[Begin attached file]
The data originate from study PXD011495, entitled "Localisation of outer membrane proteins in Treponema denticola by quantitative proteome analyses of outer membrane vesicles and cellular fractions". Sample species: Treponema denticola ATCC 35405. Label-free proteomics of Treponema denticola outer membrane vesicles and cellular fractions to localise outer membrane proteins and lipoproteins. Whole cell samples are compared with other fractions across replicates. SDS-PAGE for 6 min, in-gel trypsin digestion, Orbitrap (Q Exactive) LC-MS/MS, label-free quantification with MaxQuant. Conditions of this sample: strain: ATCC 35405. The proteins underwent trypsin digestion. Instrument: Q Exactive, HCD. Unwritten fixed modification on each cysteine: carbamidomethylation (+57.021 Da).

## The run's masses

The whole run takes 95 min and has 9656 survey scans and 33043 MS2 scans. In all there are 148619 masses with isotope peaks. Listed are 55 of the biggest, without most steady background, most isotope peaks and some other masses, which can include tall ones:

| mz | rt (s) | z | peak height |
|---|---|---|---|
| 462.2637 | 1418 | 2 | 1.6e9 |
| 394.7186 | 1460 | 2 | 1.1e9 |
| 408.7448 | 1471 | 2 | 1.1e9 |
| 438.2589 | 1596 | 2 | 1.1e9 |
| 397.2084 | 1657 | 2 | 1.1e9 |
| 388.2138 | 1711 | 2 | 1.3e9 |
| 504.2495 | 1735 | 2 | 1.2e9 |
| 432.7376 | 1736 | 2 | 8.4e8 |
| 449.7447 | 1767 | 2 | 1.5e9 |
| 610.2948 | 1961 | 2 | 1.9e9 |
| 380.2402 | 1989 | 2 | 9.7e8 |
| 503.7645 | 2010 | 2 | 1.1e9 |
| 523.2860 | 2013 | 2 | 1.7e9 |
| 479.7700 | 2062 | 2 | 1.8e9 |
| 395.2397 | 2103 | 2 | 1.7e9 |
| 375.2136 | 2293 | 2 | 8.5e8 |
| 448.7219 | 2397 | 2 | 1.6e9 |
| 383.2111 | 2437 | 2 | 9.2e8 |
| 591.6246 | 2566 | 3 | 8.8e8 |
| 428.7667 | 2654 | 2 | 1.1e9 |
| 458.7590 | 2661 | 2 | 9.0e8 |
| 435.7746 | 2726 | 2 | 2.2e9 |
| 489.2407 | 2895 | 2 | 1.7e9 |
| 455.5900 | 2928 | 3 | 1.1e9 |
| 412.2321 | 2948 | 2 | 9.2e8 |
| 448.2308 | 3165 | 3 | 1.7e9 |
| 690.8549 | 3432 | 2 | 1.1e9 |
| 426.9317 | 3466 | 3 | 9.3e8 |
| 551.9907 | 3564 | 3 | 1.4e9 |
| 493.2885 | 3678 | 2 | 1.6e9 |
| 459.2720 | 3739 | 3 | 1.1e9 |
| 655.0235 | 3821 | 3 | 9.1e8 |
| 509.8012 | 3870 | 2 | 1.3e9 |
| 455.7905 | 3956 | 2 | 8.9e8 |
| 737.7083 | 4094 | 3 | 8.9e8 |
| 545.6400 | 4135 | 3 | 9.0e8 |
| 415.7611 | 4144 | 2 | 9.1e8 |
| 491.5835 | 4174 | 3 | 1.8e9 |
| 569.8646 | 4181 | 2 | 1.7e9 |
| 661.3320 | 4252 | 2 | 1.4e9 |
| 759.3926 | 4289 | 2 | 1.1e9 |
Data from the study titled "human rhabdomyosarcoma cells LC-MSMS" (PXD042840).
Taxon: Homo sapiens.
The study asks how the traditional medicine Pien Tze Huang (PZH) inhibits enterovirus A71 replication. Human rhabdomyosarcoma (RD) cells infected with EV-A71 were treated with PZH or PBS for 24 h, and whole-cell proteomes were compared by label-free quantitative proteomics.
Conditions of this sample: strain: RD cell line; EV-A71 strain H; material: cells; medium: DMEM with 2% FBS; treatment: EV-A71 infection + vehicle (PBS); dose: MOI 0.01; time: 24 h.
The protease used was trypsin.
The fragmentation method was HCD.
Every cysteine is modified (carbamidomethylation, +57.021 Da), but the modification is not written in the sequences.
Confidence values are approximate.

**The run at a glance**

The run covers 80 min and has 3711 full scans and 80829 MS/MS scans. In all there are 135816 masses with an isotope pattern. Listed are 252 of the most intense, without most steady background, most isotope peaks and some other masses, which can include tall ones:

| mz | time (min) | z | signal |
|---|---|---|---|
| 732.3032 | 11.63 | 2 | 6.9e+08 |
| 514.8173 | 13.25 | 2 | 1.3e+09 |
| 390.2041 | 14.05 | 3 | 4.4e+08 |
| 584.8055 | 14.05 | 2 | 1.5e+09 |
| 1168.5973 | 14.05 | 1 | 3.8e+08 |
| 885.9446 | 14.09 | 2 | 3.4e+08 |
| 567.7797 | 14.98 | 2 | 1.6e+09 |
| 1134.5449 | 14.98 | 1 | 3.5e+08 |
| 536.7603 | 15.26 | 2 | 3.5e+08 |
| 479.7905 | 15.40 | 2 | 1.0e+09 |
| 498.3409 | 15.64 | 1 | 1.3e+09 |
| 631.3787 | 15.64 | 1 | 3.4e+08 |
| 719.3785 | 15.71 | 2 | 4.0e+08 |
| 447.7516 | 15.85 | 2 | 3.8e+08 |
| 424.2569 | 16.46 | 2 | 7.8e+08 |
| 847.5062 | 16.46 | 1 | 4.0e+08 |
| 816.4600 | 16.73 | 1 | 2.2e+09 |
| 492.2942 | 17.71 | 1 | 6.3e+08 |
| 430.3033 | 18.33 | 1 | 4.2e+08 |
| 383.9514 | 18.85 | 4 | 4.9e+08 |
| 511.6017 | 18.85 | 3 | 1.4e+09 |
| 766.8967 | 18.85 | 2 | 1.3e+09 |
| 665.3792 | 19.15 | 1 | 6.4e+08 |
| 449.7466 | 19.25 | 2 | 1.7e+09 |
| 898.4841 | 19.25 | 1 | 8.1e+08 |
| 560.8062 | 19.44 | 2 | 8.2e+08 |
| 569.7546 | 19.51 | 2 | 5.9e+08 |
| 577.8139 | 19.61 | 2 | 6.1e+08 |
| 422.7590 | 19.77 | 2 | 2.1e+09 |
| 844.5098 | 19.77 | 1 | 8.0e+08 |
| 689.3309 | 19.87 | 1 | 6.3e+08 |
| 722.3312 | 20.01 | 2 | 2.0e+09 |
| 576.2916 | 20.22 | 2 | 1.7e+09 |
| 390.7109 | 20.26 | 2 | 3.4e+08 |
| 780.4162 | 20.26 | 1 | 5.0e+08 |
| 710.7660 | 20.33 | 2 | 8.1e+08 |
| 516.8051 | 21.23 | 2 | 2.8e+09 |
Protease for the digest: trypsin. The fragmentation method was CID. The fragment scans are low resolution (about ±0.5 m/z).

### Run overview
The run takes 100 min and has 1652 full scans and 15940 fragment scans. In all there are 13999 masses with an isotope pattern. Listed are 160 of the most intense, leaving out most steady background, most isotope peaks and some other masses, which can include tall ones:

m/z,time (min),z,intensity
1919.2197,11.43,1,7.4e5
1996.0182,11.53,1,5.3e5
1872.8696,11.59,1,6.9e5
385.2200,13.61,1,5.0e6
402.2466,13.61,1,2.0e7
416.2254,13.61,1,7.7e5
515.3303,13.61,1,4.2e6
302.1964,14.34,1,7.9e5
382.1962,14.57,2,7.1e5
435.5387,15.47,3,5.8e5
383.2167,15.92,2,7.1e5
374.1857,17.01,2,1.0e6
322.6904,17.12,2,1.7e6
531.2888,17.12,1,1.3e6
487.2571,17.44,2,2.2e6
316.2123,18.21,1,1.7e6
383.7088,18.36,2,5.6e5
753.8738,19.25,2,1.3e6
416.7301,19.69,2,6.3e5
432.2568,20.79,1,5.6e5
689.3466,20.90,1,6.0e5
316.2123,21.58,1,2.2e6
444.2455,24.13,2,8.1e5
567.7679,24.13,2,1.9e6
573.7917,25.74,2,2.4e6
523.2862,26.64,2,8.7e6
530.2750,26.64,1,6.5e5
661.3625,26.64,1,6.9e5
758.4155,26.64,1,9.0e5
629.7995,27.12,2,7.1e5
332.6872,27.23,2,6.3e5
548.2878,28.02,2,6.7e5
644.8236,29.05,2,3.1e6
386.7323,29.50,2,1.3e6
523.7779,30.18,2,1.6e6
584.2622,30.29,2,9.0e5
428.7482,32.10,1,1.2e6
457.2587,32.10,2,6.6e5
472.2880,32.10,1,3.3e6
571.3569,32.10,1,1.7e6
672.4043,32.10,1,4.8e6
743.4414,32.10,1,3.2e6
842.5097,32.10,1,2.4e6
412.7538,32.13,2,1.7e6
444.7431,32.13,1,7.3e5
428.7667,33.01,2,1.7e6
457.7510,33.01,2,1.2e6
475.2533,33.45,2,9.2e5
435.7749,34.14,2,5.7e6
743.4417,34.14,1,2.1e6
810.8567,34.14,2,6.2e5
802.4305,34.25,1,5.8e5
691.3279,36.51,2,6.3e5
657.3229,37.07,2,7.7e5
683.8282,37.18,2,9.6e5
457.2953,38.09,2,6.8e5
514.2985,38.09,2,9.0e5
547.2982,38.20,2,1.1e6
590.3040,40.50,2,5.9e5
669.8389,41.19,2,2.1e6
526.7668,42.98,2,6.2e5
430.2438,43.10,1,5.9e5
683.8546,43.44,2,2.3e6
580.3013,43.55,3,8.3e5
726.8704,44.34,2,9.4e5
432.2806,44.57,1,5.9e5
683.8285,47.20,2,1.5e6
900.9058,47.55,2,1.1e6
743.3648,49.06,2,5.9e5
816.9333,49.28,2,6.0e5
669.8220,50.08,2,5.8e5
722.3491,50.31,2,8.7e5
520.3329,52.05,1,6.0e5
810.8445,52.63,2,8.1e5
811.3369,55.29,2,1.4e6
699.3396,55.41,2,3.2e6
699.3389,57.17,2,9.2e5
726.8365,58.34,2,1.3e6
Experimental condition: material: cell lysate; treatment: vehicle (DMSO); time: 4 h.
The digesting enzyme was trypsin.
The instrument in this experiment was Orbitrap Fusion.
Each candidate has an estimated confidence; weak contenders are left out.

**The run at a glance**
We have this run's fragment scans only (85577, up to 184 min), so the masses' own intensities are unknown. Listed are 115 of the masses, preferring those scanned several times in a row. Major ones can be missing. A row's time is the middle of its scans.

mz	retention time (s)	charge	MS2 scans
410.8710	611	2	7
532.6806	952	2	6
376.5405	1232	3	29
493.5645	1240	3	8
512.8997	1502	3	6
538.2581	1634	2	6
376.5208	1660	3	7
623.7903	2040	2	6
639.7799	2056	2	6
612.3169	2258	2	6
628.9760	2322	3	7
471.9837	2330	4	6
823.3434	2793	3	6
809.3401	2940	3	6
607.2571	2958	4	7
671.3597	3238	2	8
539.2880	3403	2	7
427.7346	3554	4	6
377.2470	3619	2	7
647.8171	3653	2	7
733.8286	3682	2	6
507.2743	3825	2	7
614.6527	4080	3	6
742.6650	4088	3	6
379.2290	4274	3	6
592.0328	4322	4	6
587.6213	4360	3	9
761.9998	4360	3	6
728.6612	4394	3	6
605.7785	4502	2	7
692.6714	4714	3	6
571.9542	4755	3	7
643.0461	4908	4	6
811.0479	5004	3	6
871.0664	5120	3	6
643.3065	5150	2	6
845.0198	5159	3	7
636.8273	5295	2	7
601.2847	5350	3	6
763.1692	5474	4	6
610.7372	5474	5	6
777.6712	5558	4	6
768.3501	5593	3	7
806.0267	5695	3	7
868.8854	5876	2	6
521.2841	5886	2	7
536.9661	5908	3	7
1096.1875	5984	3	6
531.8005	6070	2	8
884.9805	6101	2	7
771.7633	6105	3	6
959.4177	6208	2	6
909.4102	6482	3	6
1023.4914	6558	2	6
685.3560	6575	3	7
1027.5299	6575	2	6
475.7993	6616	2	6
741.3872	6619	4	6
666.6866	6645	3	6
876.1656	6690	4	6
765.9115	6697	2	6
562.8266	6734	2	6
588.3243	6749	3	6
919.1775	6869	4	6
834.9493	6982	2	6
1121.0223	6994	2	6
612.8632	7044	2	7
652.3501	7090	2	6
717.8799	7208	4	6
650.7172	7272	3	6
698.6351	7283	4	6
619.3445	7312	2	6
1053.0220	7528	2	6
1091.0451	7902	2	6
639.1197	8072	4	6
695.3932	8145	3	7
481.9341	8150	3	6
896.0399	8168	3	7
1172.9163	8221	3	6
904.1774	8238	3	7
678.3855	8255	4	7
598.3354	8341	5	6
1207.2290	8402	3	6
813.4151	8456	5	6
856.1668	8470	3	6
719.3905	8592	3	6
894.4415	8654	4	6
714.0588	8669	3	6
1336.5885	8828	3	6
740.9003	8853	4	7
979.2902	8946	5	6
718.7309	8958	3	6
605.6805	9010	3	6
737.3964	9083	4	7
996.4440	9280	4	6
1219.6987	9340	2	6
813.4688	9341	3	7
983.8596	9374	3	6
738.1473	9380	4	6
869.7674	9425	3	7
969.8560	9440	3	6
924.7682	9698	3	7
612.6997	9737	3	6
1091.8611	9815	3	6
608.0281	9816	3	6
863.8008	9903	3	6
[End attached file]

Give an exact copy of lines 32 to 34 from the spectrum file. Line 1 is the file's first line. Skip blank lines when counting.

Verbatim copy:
| 690.8549 | 3432 | 2 | 1.1e9 |
| 426.9317 | 3466 | 3 | 9.3e8 |
| 551.9907 | 3564 | 3 | 1.4e9 |